And remember, Paul addressed these words, “let the same mind be in you that was in Christ Jesus,” not to individuals but to a congregation. We often lament the fact that the Church no longer plays such a central role in our culture. But perhaps the Church is just being emptied of the power we have enjoyed in the past – the influence, the wealth, the all-too-comfortable existence. We don’t need to be alarmed at this shift in power. If the life, death, and resurrection of Jesus is our guide, we know that it is exactly when we are stripped of our own devices – of all the trappings of worldly power – that the grace of God meets us with new life.
So this week as we walk the way of the cross (both as individuals and as the Church), let us not be afraid to make Jesus’ story our own. Let us seek to understand how our story intersects with this, the greatest story of God’s love for us. Let us remember Jesus’ words to the disciples: “Those who want to save their life will lose it, and those who lose their life for my sake, and for the sake of the gospel,* will save it.” And these words: “Very truly, I tell you, unless a grain of wheat falls into the earth and dies, it remains just a single grain; but if it dies, it bears much fruit.” And maybe, long after Easter, these words will will coalesce into a question in our hearts: How can this kind of self-emptying love in our own lives be none other than the way of life?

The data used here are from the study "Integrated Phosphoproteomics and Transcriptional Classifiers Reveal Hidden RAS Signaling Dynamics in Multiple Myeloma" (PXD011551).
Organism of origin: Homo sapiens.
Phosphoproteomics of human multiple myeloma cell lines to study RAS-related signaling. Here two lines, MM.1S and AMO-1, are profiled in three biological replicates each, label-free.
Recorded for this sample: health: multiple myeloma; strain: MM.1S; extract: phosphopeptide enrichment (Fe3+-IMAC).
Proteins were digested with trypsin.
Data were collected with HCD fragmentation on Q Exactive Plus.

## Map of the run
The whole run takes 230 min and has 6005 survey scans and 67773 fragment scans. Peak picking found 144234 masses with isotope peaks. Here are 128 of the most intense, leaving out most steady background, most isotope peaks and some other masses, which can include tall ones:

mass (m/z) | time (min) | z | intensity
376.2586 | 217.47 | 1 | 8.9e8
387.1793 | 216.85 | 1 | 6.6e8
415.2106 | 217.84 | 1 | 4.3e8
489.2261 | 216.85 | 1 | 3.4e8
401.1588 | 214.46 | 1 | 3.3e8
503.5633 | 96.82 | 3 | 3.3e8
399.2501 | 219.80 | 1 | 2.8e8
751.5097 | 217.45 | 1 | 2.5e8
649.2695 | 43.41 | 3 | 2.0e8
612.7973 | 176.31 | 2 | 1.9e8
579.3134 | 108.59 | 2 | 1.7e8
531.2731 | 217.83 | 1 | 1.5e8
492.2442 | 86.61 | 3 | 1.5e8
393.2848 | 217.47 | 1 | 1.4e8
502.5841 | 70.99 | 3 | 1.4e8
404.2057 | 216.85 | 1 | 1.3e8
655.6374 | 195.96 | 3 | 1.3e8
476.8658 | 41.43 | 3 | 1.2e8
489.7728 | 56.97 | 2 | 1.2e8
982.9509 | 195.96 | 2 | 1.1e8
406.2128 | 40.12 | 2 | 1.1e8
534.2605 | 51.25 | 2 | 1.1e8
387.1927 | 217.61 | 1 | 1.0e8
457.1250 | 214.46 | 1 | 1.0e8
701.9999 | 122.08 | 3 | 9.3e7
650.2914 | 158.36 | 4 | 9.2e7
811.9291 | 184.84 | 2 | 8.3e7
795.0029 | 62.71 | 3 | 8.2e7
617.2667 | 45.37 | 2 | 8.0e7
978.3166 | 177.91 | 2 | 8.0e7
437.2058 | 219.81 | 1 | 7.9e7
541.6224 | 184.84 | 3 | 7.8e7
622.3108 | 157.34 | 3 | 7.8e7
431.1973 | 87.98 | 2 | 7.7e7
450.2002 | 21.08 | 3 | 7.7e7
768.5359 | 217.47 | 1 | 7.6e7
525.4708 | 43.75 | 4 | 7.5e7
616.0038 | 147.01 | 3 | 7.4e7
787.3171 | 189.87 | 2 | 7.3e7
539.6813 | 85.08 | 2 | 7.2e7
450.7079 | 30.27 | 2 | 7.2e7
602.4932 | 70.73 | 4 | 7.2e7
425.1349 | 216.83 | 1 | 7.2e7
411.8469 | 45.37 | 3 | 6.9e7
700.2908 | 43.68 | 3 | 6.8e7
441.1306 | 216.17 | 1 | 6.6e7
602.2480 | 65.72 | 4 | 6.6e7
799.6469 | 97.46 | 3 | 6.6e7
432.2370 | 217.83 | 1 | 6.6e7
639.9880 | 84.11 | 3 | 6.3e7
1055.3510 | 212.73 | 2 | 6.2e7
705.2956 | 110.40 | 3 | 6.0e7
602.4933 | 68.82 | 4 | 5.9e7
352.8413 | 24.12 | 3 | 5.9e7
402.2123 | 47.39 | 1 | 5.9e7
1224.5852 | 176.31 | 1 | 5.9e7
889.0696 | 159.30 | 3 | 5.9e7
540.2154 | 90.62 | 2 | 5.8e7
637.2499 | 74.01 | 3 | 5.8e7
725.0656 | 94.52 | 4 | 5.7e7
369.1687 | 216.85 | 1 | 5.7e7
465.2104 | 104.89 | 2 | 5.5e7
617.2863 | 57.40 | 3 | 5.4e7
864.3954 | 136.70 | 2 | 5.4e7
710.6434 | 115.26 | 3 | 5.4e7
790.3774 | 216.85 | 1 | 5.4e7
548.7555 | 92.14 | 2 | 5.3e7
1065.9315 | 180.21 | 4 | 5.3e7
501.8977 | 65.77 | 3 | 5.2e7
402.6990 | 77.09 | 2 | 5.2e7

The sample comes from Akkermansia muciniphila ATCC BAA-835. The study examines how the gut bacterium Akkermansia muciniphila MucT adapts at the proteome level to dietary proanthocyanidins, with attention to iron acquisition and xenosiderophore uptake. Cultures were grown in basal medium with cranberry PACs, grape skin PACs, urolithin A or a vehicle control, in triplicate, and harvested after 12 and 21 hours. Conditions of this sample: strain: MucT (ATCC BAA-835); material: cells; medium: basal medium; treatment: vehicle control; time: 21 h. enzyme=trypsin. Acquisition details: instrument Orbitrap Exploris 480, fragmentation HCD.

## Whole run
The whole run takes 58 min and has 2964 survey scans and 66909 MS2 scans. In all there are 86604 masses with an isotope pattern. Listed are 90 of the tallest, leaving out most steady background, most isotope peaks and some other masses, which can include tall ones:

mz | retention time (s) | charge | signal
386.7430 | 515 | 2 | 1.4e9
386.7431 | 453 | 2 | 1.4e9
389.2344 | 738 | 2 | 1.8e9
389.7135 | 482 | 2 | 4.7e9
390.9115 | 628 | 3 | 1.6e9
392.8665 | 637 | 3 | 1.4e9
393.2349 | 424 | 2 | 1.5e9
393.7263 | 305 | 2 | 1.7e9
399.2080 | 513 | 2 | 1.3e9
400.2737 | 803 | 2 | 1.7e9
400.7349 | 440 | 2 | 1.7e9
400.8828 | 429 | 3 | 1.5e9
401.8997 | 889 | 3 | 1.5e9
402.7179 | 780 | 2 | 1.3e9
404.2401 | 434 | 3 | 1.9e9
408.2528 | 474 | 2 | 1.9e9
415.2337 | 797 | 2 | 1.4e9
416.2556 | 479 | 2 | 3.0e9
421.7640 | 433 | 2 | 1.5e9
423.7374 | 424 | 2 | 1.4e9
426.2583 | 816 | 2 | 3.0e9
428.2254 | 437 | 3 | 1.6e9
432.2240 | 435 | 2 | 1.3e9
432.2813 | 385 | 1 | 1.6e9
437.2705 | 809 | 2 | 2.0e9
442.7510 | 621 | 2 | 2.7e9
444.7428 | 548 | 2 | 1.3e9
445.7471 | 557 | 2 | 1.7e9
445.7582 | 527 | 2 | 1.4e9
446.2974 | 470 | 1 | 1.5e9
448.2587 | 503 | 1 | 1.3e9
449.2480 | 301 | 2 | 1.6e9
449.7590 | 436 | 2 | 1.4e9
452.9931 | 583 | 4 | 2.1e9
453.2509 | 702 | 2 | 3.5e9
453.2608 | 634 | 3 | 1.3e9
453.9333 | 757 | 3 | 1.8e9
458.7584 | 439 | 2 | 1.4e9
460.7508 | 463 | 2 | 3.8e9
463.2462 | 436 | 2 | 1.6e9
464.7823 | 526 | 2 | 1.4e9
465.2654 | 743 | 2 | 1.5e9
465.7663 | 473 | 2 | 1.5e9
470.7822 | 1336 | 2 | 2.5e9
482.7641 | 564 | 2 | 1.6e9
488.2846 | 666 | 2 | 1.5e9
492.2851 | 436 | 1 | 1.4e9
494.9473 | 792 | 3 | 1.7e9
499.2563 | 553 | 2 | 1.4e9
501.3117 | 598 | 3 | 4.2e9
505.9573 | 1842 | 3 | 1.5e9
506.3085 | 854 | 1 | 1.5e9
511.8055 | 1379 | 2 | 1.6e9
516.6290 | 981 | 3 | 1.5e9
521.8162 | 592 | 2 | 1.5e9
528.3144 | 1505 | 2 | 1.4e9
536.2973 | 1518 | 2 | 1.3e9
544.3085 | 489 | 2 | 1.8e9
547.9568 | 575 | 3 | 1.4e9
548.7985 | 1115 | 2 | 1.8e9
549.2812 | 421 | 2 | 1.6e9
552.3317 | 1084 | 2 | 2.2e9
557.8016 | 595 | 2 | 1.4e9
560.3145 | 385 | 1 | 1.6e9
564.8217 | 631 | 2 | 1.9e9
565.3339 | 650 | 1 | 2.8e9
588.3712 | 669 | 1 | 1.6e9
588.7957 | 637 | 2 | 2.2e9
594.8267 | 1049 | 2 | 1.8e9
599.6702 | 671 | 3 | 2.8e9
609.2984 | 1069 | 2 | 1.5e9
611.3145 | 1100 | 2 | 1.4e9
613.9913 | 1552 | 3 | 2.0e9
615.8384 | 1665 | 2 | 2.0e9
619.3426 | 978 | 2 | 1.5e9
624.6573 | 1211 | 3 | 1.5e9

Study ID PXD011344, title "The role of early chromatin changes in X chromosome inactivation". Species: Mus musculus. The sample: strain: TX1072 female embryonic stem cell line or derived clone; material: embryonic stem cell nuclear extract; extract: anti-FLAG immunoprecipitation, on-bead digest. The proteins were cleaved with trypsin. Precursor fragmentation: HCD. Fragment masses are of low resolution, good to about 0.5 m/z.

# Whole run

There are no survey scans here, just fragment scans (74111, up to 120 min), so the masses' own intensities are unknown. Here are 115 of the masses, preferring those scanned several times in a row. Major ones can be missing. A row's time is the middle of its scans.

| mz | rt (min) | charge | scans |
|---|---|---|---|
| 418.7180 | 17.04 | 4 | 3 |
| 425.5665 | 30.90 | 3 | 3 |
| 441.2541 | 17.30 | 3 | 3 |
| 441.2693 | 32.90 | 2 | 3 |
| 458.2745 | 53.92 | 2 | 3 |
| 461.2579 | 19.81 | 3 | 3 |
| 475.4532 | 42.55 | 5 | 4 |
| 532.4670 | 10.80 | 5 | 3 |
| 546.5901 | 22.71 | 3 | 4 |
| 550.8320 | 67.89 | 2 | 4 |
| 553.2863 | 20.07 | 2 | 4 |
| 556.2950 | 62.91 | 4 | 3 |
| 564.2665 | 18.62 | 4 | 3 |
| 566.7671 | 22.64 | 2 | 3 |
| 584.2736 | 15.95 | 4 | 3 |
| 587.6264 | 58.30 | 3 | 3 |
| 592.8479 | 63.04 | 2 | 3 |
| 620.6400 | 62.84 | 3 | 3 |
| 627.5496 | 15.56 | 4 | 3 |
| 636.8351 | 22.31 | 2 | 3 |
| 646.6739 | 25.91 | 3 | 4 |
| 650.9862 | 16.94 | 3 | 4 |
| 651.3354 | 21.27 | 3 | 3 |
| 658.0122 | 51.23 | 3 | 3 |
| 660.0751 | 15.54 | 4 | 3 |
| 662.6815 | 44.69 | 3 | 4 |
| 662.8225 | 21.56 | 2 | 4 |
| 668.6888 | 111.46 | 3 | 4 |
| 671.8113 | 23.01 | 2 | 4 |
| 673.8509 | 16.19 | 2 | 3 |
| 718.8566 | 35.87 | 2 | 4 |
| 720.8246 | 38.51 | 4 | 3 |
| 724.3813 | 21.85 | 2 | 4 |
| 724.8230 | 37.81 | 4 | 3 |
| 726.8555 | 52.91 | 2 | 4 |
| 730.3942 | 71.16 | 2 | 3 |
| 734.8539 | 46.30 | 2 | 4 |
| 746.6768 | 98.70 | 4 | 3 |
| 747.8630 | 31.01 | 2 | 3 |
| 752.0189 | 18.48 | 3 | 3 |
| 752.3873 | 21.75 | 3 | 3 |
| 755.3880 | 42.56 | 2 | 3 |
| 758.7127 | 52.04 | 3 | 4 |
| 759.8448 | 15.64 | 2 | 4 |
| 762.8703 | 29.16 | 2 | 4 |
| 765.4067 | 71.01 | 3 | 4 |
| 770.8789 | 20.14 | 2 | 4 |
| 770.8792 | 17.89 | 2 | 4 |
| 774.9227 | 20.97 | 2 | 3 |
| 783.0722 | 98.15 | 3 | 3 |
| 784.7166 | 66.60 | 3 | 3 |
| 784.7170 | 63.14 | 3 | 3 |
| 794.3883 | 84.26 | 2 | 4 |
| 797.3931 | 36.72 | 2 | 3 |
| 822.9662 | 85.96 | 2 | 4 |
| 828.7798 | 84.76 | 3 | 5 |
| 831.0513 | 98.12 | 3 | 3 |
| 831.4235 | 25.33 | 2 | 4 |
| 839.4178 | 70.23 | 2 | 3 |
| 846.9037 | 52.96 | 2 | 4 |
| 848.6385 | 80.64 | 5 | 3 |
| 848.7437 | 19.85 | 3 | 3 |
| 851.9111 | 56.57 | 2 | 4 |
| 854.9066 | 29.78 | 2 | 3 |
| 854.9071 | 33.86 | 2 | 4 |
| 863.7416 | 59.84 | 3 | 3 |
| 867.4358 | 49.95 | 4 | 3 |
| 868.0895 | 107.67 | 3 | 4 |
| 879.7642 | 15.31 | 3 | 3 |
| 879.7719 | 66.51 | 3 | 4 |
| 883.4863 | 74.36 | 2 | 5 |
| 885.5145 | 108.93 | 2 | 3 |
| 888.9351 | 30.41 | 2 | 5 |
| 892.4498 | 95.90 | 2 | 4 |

Cynthia Bourgeault, The Wisdom Jesus: Transforming Heart and Mind – A New Perspective on Christ and His Message (Boston: Shambhala, 2008) 70.
 Martha L. Moore-Keish, “Commentary on Philippians 2:5-11,” Feasting on the Word, Year B, Volume 2 (Louisville: Westminster John Knox, 2008) 174.